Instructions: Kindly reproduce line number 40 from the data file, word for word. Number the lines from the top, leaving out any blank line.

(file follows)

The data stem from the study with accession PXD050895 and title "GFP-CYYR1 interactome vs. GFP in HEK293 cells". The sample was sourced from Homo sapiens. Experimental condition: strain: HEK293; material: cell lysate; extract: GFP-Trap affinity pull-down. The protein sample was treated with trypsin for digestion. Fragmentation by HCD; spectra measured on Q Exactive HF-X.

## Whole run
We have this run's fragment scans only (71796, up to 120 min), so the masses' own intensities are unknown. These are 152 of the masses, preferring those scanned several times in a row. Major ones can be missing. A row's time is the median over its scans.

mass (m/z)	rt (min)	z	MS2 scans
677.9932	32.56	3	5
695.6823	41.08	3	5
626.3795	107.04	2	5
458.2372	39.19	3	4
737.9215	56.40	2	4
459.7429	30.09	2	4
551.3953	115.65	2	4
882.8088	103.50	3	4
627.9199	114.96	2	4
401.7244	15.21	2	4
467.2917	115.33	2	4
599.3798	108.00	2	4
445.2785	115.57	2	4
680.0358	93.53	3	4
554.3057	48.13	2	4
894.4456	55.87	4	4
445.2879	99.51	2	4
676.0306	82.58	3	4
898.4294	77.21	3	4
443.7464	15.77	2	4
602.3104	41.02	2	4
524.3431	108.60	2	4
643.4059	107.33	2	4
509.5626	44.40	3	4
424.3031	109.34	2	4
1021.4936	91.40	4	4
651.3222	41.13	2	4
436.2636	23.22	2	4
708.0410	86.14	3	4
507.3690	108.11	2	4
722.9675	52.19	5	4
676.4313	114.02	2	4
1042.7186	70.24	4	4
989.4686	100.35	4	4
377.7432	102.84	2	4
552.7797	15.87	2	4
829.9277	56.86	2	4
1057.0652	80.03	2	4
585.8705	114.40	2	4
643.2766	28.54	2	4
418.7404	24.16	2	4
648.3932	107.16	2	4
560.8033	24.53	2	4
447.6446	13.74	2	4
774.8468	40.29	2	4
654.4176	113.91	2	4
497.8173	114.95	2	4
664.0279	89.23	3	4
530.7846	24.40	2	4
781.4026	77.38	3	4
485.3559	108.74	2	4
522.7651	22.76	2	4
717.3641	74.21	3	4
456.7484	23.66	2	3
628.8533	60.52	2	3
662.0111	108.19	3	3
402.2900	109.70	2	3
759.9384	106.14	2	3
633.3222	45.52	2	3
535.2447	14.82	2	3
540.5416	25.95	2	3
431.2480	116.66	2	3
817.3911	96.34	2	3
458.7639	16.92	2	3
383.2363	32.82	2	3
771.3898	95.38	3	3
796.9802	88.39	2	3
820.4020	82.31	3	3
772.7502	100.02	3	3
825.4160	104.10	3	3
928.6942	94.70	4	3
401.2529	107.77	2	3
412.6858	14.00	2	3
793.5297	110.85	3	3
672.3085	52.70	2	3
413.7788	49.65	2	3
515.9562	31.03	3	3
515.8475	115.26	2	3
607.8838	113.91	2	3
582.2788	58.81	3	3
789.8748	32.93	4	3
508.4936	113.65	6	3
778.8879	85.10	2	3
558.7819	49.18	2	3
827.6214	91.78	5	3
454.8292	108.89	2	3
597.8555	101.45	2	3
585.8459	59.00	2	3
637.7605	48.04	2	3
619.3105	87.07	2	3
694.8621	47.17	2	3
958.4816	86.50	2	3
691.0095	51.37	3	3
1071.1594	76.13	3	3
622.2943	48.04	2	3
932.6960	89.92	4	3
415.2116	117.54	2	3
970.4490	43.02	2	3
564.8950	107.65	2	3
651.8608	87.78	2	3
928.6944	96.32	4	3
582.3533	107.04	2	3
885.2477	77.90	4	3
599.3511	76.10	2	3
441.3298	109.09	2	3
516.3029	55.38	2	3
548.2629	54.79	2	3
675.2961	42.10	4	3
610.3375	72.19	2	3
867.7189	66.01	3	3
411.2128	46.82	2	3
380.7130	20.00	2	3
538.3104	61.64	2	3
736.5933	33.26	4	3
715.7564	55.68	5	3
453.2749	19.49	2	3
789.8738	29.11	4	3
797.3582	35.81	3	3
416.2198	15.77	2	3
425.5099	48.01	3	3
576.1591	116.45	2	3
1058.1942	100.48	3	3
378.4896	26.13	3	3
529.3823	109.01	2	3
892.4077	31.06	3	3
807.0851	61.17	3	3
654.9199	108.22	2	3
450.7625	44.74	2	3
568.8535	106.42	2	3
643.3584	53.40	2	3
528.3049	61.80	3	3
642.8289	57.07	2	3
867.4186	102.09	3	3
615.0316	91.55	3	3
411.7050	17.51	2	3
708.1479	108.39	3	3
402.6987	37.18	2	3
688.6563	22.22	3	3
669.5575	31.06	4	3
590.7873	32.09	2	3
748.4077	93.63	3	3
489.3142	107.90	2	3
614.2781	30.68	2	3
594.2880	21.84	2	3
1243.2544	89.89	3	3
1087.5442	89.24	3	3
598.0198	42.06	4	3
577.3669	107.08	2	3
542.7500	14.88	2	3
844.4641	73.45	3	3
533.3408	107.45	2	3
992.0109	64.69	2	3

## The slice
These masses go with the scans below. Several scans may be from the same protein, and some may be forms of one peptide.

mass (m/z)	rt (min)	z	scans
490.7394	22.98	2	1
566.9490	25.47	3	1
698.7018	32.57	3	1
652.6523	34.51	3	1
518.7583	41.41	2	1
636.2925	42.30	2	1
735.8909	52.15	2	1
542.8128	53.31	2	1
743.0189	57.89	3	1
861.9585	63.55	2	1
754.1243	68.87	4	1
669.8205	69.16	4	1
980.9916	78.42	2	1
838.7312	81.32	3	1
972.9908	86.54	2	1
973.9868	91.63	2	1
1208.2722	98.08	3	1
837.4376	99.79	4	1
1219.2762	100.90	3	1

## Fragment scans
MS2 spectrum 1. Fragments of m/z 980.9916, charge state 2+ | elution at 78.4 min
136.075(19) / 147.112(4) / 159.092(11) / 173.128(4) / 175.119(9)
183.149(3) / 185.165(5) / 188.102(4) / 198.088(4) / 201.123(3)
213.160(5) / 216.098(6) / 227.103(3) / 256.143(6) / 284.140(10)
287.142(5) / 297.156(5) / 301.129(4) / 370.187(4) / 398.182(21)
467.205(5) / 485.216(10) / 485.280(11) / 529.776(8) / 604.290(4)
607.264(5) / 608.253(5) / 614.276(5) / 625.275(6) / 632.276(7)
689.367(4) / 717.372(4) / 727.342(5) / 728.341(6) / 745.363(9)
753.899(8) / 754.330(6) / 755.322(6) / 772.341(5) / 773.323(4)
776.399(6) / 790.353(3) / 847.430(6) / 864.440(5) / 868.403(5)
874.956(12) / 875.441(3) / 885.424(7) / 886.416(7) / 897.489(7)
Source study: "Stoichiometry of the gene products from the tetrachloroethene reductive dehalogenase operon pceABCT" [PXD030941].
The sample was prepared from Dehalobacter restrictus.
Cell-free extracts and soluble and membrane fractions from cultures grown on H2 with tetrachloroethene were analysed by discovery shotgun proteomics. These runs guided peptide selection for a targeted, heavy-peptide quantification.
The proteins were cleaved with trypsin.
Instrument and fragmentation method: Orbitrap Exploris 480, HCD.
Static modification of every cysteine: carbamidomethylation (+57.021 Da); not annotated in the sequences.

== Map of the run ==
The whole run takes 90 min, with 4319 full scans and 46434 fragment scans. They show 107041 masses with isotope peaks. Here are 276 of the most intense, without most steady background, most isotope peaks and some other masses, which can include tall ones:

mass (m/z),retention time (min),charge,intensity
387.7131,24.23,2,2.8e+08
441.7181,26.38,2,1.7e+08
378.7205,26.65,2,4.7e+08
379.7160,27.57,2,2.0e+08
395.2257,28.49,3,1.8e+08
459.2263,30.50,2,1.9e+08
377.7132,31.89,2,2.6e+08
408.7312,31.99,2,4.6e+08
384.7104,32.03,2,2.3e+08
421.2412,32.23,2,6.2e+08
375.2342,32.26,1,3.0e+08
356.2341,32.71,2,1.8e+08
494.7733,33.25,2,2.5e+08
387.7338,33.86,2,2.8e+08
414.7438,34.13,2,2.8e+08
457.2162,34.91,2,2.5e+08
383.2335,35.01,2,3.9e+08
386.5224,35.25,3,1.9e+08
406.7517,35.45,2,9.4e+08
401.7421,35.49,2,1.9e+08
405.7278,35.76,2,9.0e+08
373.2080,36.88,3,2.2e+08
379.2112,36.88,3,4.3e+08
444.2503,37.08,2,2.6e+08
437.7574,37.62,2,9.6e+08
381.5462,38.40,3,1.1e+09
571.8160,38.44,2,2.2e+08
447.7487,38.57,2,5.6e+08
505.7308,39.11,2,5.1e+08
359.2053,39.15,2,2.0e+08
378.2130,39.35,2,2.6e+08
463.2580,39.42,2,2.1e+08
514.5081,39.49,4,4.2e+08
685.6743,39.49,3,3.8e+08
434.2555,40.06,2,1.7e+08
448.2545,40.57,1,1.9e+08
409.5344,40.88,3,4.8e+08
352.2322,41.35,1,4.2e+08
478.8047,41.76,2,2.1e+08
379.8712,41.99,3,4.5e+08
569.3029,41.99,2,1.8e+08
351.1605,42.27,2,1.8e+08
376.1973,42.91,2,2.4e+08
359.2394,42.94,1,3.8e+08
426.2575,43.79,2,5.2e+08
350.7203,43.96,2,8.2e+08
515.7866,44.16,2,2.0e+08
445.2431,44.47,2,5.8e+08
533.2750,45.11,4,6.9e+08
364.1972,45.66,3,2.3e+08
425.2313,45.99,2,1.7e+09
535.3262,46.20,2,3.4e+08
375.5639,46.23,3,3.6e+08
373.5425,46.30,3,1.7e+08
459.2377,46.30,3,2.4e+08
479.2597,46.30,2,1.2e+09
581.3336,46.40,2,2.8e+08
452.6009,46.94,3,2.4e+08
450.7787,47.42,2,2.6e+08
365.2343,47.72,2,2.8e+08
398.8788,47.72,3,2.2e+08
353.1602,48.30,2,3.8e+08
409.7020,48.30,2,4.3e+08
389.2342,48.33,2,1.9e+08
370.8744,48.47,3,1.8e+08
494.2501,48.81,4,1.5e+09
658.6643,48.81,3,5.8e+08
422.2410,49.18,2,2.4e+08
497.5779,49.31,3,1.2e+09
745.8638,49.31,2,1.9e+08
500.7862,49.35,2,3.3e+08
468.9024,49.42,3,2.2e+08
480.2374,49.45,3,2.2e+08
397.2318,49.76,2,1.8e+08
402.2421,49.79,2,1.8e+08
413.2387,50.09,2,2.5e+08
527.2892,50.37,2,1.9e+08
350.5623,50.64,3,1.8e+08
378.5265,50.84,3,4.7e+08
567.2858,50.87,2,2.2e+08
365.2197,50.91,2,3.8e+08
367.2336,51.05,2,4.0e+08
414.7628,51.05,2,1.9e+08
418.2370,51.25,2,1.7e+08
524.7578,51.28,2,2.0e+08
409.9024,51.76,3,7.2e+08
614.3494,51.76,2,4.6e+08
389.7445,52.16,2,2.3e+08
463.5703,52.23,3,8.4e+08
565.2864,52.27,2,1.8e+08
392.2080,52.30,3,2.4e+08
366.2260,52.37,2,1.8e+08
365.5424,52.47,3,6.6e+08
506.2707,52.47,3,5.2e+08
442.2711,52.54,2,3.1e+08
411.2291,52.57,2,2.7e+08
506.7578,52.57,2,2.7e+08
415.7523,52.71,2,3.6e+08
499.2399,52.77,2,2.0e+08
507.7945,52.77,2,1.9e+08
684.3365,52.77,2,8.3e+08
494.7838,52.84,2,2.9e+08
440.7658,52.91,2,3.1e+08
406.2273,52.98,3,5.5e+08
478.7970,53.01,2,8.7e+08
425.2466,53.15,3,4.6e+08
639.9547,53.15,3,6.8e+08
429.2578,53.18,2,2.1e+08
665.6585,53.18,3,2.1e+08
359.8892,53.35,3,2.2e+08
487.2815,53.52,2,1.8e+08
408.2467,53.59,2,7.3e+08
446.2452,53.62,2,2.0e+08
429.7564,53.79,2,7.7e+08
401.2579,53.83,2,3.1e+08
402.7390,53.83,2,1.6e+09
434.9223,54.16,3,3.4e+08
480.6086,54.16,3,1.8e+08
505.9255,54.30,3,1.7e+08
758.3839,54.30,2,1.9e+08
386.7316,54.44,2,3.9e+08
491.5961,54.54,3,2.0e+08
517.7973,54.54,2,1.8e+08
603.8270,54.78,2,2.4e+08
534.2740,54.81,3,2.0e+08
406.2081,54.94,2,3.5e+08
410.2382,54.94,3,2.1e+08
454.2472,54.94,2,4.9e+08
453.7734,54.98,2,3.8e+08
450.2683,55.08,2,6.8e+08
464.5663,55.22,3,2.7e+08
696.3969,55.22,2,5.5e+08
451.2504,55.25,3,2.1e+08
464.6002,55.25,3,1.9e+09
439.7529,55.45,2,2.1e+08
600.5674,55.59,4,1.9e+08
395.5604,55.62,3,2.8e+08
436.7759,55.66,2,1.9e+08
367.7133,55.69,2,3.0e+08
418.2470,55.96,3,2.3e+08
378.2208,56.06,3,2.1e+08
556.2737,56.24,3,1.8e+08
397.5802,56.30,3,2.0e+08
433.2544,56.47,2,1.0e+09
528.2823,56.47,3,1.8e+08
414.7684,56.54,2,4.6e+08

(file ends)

552.7797	15.87	2	4